Monday, May 14, 2007

The RIAA are the most hideous, despicable monsters.

Here's why:


By ANNA JO BRATTON, Associated Press WriterSun May 13, 2:50 PM ET

LINCOLN, Neb. (AP) — At first, Sarah Barg thought the e-mail was a scam.

Some group called the Recording Industry Association of America was accusing the University of Nebraska-Lincoln sophomore of illegally downloading 381 songs using the school's computer network and a program called Ares.

The letter said she might be sued but offered her the chance to settle out of court.

Barg couldn't imagine anyone expected her to pay $3,000 — $7.87 per song — for some 1980s ballads and Spice Girls tunes she downloaded for laughs in her dorm room. Besides, the 20-year-old had friends who had downloaded thousands of songs without repercussion.

"Obviously I knew it was illegal, but no one got in trouble for it," Barg said.

But Barg's perspective changed quickly that Thursday in March, when she called student legal services and found out the e-mail was no joke and that she had a pricey decision to make.

Barg is one of 61 students at UNL and hundreds at more than 60 college campuses across the country who have received letters from the recording industry group, threatening a lawsuit if they don't settle out of court.

"Any student on any campus in the country who is illegally downloading music may receive one of these letters in the coming months," said Jenni Engebretsen, an RIAA spokeswoman.

Barg's parents paid the $3,000 settlement. Without their help, "I don't know what I would have done. I'm only 20 years old," she said.

At least 500 university students nationwide have paid settlements to avoid being sued, Engebretsen said. Students who don't take the offer face lawsuits — and minimum damages of $750 for each copyrighted recording shared if they lose.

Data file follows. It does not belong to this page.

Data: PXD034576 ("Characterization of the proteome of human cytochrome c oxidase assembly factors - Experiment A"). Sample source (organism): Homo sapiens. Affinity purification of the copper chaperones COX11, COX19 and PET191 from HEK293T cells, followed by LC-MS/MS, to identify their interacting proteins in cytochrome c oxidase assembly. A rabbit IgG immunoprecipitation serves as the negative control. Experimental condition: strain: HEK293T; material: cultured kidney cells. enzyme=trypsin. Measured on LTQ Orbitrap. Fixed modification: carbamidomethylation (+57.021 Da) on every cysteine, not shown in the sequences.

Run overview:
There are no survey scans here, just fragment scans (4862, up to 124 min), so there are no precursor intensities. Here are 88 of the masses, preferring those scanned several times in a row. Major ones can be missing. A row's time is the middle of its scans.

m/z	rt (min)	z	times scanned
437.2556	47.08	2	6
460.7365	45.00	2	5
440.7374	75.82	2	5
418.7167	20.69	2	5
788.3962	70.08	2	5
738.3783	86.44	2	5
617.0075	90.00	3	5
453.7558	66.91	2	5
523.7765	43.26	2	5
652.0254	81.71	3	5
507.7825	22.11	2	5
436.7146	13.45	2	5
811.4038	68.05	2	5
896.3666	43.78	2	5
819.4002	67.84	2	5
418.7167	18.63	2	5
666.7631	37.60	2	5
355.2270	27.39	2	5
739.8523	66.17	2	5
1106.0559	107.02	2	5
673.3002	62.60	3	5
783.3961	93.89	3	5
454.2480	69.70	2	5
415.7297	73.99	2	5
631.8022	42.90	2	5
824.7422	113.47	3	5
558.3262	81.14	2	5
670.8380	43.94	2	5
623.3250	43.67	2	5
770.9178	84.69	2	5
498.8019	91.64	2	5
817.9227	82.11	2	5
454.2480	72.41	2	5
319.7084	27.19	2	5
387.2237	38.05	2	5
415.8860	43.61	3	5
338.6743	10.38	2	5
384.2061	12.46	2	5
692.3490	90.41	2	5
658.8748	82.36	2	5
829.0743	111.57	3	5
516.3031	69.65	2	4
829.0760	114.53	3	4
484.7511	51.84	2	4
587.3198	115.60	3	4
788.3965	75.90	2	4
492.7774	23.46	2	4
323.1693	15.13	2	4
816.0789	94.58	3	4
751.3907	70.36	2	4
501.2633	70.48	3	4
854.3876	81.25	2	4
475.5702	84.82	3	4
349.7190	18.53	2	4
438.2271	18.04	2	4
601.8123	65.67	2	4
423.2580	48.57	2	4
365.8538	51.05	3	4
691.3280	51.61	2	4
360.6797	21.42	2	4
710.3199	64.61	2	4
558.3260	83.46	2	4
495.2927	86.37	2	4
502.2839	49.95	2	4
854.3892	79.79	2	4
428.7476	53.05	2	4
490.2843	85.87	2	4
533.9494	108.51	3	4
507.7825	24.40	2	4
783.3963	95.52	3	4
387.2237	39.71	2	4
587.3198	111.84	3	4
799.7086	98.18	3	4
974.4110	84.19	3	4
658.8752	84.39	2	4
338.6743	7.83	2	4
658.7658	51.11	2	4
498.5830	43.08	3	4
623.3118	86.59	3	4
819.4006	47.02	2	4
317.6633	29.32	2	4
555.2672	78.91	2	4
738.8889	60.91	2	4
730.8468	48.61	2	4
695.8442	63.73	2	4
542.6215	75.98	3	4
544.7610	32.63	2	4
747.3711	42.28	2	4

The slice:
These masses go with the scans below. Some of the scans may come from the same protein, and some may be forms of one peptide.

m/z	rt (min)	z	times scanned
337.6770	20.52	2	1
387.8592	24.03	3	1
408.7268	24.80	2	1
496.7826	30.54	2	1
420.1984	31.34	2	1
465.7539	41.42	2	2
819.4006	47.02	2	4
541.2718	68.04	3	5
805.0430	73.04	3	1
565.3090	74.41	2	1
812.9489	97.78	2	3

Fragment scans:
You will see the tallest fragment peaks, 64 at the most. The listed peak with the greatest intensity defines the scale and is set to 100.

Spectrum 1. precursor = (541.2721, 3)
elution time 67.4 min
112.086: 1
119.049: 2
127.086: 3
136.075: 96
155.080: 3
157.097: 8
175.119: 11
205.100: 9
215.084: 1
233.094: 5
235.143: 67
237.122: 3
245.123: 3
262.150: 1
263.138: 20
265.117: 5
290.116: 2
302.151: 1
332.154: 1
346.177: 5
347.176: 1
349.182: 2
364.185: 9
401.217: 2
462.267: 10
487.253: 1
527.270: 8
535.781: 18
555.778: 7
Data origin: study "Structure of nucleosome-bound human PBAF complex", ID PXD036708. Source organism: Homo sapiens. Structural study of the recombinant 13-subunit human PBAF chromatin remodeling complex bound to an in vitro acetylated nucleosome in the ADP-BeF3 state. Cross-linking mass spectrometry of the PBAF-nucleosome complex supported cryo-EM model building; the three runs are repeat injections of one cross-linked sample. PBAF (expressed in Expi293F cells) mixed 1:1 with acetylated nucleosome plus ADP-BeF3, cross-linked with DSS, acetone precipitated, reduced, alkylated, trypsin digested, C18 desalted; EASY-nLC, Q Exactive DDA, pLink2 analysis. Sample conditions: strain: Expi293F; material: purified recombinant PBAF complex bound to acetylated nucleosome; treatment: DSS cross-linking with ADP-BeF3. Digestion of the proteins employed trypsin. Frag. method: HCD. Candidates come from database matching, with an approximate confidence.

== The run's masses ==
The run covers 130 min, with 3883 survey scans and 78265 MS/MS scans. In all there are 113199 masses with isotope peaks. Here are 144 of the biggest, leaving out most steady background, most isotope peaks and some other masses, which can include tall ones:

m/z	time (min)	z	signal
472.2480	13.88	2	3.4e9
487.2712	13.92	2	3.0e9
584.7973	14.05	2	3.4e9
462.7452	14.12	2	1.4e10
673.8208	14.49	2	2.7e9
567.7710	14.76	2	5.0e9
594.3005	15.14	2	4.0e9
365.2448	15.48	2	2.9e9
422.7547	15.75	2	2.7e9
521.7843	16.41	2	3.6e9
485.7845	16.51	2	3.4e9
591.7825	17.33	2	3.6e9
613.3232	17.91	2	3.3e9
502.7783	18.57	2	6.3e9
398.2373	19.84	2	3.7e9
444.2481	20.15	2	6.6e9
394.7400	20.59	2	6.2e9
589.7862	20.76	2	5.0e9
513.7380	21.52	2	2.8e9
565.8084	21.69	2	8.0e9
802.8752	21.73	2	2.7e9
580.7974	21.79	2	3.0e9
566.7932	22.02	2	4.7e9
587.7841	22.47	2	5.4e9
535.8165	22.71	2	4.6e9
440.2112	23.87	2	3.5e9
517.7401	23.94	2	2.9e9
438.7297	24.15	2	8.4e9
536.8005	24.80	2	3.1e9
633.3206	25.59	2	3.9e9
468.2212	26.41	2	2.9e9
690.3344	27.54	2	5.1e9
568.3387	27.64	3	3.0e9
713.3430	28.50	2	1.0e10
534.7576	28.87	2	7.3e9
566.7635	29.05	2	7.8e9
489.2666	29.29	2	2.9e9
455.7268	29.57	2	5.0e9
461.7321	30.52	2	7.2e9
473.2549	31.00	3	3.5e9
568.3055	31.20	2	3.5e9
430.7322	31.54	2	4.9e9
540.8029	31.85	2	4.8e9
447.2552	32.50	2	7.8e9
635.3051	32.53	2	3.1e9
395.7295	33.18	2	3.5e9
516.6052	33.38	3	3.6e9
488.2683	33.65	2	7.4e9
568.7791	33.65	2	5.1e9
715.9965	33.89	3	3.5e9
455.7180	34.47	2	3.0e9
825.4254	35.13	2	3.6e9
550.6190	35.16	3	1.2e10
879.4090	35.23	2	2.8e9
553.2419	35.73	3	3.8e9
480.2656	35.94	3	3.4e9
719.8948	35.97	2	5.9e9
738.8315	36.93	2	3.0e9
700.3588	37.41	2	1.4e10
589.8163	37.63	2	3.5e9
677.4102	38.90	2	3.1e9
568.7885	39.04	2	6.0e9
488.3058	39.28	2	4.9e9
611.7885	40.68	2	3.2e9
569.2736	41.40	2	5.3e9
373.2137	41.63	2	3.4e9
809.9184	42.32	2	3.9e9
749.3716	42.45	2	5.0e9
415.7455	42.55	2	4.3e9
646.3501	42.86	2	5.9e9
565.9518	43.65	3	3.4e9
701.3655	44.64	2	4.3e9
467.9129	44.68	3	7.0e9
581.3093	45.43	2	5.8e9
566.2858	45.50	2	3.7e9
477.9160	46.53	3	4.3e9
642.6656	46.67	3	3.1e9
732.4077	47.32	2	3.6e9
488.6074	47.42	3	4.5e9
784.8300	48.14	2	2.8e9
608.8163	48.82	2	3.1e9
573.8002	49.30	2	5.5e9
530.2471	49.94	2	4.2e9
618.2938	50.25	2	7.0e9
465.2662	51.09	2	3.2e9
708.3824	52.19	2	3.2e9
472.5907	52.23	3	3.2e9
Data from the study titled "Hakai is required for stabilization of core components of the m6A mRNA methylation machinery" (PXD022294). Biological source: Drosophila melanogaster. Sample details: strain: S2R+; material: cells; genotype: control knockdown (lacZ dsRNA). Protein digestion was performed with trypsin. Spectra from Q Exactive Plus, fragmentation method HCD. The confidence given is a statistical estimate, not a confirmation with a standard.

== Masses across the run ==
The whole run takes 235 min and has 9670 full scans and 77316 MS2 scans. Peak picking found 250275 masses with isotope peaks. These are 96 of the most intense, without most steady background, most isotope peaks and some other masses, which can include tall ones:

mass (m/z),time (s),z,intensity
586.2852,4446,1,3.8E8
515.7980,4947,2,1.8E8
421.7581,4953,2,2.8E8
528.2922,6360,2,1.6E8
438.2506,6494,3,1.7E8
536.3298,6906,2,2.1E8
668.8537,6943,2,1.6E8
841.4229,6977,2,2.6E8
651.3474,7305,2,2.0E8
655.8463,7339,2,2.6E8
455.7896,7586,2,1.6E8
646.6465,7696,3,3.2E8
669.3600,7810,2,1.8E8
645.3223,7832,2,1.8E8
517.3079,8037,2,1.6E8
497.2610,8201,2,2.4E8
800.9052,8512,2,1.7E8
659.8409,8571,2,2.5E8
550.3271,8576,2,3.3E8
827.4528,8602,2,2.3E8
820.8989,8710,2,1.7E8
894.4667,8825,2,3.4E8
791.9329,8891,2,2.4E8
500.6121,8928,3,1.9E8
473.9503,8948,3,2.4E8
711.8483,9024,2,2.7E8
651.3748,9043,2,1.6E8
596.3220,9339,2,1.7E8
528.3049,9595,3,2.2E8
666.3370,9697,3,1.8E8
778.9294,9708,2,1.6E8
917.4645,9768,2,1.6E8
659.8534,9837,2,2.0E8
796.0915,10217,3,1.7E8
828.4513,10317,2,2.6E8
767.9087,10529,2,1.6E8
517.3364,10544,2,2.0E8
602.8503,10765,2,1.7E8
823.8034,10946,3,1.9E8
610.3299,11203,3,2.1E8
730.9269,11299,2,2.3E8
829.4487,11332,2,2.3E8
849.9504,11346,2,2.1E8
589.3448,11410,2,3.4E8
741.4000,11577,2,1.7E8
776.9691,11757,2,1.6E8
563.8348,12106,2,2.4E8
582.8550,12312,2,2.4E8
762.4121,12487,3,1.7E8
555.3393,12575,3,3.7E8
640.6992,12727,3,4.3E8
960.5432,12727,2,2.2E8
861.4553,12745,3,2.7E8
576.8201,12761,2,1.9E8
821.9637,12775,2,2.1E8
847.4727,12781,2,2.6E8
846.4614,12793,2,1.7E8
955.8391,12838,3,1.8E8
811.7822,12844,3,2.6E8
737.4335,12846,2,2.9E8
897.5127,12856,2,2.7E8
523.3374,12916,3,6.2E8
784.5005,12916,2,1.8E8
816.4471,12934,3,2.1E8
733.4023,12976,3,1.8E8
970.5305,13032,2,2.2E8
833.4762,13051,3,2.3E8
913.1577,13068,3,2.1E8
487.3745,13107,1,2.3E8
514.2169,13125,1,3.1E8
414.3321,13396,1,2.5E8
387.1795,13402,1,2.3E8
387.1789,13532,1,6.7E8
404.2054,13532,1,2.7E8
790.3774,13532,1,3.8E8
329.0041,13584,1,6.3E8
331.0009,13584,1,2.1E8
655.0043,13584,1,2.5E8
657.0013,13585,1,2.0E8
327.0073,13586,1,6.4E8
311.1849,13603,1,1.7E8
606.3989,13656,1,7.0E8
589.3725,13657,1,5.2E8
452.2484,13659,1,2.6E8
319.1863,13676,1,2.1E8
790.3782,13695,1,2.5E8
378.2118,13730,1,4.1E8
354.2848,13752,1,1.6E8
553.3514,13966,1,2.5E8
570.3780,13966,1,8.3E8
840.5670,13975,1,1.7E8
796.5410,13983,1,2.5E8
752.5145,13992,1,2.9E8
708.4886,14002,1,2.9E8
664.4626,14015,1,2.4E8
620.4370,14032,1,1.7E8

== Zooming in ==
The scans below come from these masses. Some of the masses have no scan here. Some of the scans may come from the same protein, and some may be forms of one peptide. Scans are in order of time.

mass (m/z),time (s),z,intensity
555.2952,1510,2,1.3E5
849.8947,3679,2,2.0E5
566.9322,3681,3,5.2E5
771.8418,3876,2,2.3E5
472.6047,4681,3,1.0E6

UNL officials have been told 32 more letters are on the way. At least 17 UNL students who did not take the settlement offer have been sued, according to the RIAA, although the university has been asked to forward only five subpoenas.

But the students coughing up the cash question why they're the ones getting in trouble.

"They're targeting the worst people," UNL freshman Andrew Johnson, who also settled for $3,000. "Legally, it probably makes sense, because we don't have the money to fight."

Johnson got his e-mail in February, with the recording industry group's first wave of letters targeting college students. He had downloaded 100 songs on a program called LimeWire using the university network.

The money to settle came from the 18-year-old's college fund. He'll work three jobs this summer to pay back the money.

Johnson compares what he did to people driving 5 miles per hour over the speed limit.

"It's not like I downloaded millions of songs and sold them to people," Johnson said.

But just one song can bring a lawsuit, Engebretsen said.

"It is important to send the message that this is illegal, you can be caught, and there are consequences," she said.

The industry realizes attitudes need changing, and money from the settlements is reinvested in educational programs schools and other groups can use to spread the word that song sharing can have severe consequences.

Some of the programs are tailored to start with third-graders.

"We do recognize that by the time students reach college, many of their music habits are already formed," Engebretsen said.

Earlier this month, members of Congress sent a letter to officials from 19 universities, including UNL, asking for information about schools' anti-piracy policies.

According to the letter, more than half of college students download copyrighted music and movies. The information requested is intended to help assess whether Congress needs to advance legislation to ensure illegal downloading "is no longer commonly associated with student life on some U.S. campuses," the letter says.

Barg is still angry about her letter from the recording industry group, which she calls bullying. But she agrees sharing music is common, and that other students don't understand the consequences.

"Technically, I'm guilty. I just think it's ridiculous, the way they're going about it," Barg said. "We have to find a way to adjust our legal policy to take into account this new technology, and so far, they're not doing a very good job."

Barg thinks the university should send an e-mail to all students, warning them that the recording industry won't look the other way.

As campus clears out for the summer, UNL officials are considering launching a new educational campaign in the fall.